With the election of Trump, a handful of conspiratorial men now have the power to spread rogue theories that once remained safely tucked in the corners of the internet.

Though the arrest of Edgar Welch for shooting inside the Comet Ping Pong pizza restaurant seems to make a fitting book-end to the saga, there is no doubt that Pizzagate is not over yet. 4Channers are calling the shooting a “false flag”, ie. they believe it was orchestrated to discredit the conspiracy theory. Pizzagate has gone mainstream; only time will tell where it goes from here.

Amelia Tait is a technology and digital culture writer at the New Statesman.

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Marcus Hutchins: What we know so far about the arrest of the hero hacker

The 23-year old who stopped the WannaCry malware which attacked the NHS has been arrested in the US. 

In May, Marcus Hutchins - who goes by the online name Malware Tech - became a national hero after "accidentally" discovering a way to stop the WannaCry virus that had paralysed parts of the NHS.

Now, the 23-year-old darling of cyber security is facing charges of cyber crime following a bizarre turn of events that have left many baffled. So what do we know about his indictment?

Arrest

Hutchins, from Ilfracombe in Devon, was reportedly arrested by the FBI in Las Vegas on Wednesday before travelling back from cyber security conferences Black Hat and Def Con.

He is now due to appear in court in Las Vegas later today after being accused of involvement with a piece of malware used to access people's bank accounts.

"Marcus Hutchins... a citizen and resident of the United Kingdom, was arrested in the United States on 2 August, 2017, in Las Vegas, Nevada, after a grand jury in the Eastern District of Wisconsin returned a six-count indictment against Hutchins for his role in creating and distributing the Kronos banking Trojan," said the US Department of Justice.

"The charges against Hutchins, and for which he was arrested, relate to alleged conduct that occurred between in or around July 2014 and July 2015."

His court appearance comes after he was arraigned in Las Vegas yesterday. He made no statement beyond a series of one-word answers to basic questions from the judge, the Guardian reports. A public defender said Hutchins had no criminal history and had previously cooperated with federal authorities.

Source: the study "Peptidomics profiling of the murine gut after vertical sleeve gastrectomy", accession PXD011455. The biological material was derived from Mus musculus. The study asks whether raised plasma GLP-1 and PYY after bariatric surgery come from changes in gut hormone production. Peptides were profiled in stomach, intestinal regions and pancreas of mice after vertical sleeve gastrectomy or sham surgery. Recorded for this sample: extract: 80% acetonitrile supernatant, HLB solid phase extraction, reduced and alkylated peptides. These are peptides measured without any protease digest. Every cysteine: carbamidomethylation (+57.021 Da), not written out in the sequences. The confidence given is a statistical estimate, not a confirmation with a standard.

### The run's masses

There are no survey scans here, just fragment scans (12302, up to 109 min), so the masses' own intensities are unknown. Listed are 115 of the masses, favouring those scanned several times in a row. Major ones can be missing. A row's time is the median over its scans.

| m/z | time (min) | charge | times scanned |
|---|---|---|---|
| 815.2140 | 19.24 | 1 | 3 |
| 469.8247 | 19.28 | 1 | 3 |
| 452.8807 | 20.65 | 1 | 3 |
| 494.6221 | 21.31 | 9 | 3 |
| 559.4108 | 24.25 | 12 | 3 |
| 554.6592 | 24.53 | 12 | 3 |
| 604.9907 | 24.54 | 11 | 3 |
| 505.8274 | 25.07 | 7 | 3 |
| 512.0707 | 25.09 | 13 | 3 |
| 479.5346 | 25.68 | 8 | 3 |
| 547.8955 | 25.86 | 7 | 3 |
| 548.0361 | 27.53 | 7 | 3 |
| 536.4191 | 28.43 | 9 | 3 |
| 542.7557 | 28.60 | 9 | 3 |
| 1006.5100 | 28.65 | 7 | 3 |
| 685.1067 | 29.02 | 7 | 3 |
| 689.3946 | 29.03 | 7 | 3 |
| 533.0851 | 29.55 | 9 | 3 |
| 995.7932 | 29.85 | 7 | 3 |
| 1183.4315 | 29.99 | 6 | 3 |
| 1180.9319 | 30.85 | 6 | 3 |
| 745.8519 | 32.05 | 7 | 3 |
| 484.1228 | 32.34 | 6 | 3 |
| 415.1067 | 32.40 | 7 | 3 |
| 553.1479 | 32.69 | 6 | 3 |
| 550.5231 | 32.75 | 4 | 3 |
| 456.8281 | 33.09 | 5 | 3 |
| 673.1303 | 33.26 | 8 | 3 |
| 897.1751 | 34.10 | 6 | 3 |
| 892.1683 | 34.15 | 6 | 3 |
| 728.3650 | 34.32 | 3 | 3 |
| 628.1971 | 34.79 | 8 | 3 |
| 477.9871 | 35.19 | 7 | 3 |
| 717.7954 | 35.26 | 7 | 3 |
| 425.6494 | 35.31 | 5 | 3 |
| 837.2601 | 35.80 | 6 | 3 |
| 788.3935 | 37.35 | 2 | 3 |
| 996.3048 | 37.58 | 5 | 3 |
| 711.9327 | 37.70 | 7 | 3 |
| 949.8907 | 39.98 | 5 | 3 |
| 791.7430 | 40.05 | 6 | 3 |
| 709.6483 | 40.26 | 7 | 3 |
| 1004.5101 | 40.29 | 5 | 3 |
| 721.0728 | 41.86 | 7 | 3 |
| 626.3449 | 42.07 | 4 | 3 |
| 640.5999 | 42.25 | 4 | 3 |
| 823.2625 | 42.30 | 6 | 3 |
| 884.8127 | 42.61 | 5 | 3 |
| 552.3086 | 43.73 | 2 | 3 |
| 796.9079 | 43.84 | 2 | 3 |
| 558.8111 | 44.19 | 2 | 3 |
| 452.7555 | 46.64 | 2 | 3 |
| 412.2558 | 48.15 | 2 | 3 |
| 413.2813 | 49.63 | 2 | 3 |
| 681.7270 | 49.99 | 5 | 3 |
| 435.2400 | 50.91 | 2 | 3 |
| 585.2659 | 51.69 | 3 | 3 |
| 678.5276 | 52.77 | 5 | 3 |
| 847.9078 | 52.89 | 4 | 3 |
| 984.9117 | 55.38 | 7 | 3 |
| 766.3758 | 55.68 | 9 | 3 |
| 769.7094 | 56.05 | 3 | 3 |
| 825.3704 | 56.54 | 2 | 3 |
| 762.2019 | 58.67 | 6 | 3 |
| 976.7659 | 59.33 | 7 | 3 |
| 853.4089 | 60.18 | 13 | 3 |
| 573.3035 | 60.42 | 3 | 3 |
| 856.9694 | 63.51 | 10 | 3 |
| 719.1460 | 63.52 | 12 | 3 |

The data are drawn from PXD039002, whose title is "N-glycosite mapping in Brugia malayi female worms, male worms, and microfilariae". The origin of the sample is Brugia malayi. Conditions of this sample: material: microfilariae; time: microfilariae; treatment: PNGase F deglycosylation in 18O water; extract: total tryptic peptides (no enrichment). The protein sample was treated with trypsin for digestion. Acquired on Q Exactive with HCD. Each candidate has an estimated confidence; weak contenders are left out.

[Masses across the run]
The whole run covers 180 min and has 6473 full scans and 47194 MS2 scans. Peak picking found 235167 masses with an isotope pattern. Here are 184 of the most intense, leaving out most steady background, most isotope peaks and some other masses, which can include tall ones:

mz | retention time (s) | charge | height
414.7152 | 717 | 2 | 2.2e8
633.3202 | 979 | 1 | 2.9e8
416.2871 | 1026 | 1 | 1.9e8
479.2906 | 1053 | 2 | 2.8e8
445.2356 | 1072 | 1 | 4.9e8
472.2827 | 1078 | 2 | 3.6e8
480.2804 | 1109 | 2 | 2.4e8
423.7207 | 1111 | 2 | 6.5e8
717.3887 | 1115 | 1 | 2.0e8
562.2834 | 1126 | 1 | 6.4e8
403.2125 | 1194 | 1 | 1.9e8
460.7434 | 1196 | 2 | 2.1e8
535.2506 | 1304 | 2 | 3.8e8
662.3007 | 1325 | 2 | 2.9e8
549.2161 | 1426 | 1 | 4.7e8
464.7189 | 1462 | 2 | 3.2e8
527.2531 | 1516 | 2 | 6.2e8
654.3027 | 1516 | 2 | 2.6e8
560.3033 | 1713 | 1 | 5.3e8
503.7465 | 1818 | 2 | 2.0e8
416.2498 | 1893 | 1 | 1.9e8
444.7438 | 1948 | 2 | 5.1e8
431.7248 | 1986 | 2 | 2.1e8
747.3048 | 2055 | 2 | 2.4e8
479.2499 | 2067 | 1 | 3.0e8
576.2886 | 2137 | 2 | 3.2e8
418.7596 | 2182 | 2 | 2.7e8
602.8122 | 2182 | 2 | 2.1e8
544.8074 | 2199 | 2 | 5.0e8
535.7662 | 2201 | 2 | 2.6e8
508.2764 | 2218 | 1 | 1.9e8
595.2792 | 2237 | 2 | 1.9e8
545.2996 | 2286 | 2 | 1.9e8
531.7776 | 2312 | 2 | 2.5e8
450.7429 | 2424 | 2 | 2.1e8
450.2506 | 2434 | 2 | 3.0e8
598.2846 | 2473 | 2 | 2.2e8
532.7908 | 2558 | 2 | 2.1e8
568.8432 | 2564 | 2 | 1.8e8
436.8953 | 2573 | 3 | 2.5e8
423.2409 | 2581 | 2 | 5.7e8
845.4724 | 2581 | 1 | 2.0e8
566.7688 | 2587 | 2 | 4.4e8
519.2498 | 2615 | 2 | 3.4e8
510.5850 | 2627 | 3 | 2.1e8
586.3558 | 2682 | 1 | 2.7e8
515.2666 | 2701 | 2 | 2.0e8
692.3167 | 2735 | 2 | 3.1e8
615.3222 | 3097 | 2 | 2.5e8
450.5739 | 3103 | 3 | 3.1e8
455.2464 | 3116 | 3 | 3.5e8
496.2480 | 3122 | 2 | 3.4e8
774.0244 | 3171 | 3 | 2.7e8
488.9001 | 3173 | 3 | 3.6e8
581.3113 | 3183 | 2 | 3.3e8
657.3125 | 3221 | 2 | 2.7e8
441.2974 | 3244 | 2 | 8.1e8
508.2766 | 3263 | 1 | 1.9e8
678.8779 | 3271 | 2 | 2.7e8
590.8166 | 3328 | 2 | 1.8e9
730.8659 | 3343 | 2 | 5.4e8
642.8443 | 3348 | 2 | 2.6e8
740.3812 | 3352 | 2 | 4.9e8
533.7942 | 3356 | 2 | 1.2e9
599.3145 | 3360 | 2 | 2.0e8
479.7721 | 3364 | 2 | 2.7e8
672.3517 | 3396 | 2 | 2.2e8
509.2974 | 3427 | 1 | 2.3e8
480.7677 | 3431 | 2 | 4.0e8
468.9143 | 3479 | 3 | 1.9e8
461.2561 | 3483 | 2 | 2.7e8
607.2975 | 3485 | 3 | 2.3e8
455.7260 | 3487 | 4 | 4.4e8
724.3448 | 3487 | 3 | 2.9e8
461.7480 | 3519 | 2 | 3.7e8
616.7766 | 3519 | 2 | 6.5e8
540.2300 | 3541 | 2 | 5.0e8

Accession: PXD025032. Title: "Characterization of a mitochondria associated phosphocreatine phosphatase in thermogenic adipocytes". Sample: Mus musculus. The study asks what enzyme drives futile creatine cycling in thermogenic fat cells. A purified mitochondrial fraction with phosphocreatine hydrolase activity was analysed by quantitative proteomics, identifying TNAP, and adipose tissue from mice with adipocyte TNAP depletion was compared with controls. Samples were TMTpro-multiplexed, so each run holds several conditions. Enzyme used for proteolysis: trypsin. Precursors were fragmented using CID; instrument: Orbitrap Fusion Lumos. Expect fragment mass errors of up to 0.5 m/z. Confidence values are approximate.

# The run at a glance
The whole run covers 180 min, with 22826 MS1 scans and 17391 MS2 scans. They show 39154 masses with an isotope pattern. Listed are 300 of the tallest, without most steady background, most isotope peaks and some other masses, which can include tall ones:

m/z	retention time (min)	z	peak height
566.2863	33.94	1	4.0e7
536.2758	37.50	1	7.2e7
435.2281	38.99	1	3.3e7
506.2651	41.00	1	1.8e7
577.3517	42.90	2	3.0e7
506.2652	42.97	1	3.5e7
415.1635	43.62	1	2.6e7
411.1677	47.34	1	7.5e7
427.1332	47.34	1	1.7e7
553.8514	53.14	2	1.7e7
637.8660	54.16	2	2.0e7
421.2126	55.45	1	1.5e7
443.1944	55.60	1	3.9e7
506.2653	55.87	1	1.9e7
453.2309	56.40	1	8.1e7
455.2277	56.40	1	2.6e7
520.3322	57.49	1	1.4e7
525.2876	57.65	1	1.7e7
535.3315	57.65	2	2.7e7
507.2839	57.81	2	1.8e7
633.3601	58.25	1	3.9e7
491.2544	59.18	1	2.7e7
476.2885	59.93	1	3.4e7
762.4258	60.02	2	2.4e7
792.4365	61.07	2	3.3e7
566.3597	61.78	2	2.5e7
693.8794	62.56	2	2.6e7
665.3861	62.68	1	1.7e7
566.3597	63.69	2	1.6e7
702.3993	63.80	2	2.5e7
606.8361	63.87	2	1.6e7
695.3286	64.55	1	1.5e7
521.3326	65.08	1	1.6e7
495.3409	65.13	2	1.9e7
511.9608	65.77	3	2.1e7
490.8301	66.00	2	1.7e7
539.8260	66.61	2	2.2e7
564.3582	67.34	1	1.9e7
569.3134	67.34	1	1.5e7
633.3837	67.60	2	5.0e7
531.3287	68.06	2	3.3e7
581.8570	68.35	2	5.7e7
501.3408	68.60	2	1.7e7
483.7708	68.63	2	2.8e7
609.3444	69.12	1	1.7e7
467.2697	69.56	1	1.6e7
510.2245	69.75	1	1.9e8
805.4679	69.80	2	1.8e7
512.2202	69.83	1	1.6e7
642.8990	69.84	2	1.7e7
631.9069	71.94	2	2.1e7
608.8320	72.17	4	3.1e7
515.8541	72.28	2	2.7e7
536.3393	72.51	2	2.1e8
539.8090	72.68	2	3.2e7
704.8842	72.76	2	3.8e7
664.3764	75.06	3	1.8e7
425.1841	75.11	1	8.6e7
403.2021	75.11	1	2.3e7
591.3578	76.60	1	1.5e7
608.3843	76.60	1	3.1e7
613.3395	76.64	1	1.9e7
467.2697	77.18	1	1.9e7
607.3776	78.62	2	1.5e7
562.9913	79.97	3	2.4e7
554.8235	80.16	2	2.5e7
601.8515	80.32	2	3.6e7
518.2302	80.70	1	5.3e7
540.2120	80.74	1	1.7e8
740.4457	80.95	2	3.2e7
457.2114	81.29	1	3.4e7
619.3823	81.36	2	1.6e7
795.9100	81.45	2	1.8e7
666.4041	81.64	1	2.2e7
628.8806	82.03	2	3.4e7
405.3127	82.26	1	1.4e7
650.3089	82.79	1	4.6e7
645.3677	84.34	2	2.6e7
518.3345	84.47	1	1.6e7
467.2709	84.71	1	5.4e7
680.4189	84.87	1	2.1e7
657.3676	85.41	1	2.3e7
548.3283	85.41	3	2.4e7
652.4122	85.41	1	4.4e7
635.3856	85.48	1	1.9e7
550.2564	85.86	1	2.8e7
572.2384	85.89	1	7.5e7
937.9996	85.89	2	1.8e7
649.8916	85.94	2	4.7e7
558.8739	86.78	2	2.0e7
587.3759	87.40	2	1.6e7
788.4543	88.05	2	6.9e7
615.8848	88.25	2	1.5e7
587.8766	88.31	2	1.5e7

The malware

Kronos, a so-called Trojan, is a kind of malware that disguises itself as legitimate software while harvesting unsuspecting victims' online banking login details and other financial data.

It emerged in July 2014 on a Russian underground forum, where it was advertised for $7,000 (£5,330), a relatively high figure at the time, according to the BBC.

Shortly after it made the news, a video demonstrating the malware was posted to YouTube allegedly by Hutchins' co-defendant, who has not been named. Hutchins later tweeted: "Anyone got a kronos sample."

His mum, Janet Hutchins, told the Press Association it is "hugely unlikely" he was involved because he spent "enormous amounts of time" fighting attacks.

Research?

Meanwhile Ryan Kalember, a security researcher from Proofpoint, told the Guardian that the actions of researchers investigating malware may sometimes look criminal.

“This could very easily be the FBI mistaking legitimate research activity with being in control of Kronos infrastructure," said Kalember. "Lots of researchers like to log in to crimeware tools and interfaces and play around.”

The indictment alleges that Hutchins created and sold Kronos on internet forums including the AlphaBay dark web market, which was shut down last month.

"Sometimes you have to at least pretend to be selling something interesting to get people to trust you,” added Kalember. “It’s not an uncommon thing for researchers to do and I don’t know if the FBI could tell the difference.”

It's a sentiment echoed by US cyber-attorney Tor Ekeland, who told Radio 4's Today Programme: "I can think of a number of examples of legitimate software that would potentially be a felony under this theory of prosecution."

Hutchins could face 40 years in jail if found guilty, Ekelend said, but he added that no victims had been named.

This article also appears on NS Tech, a new division of the New Statesman focusing on the intersection of technology and politics.

Oscar Williams is editor of the NewStatesman's sister site NSTech.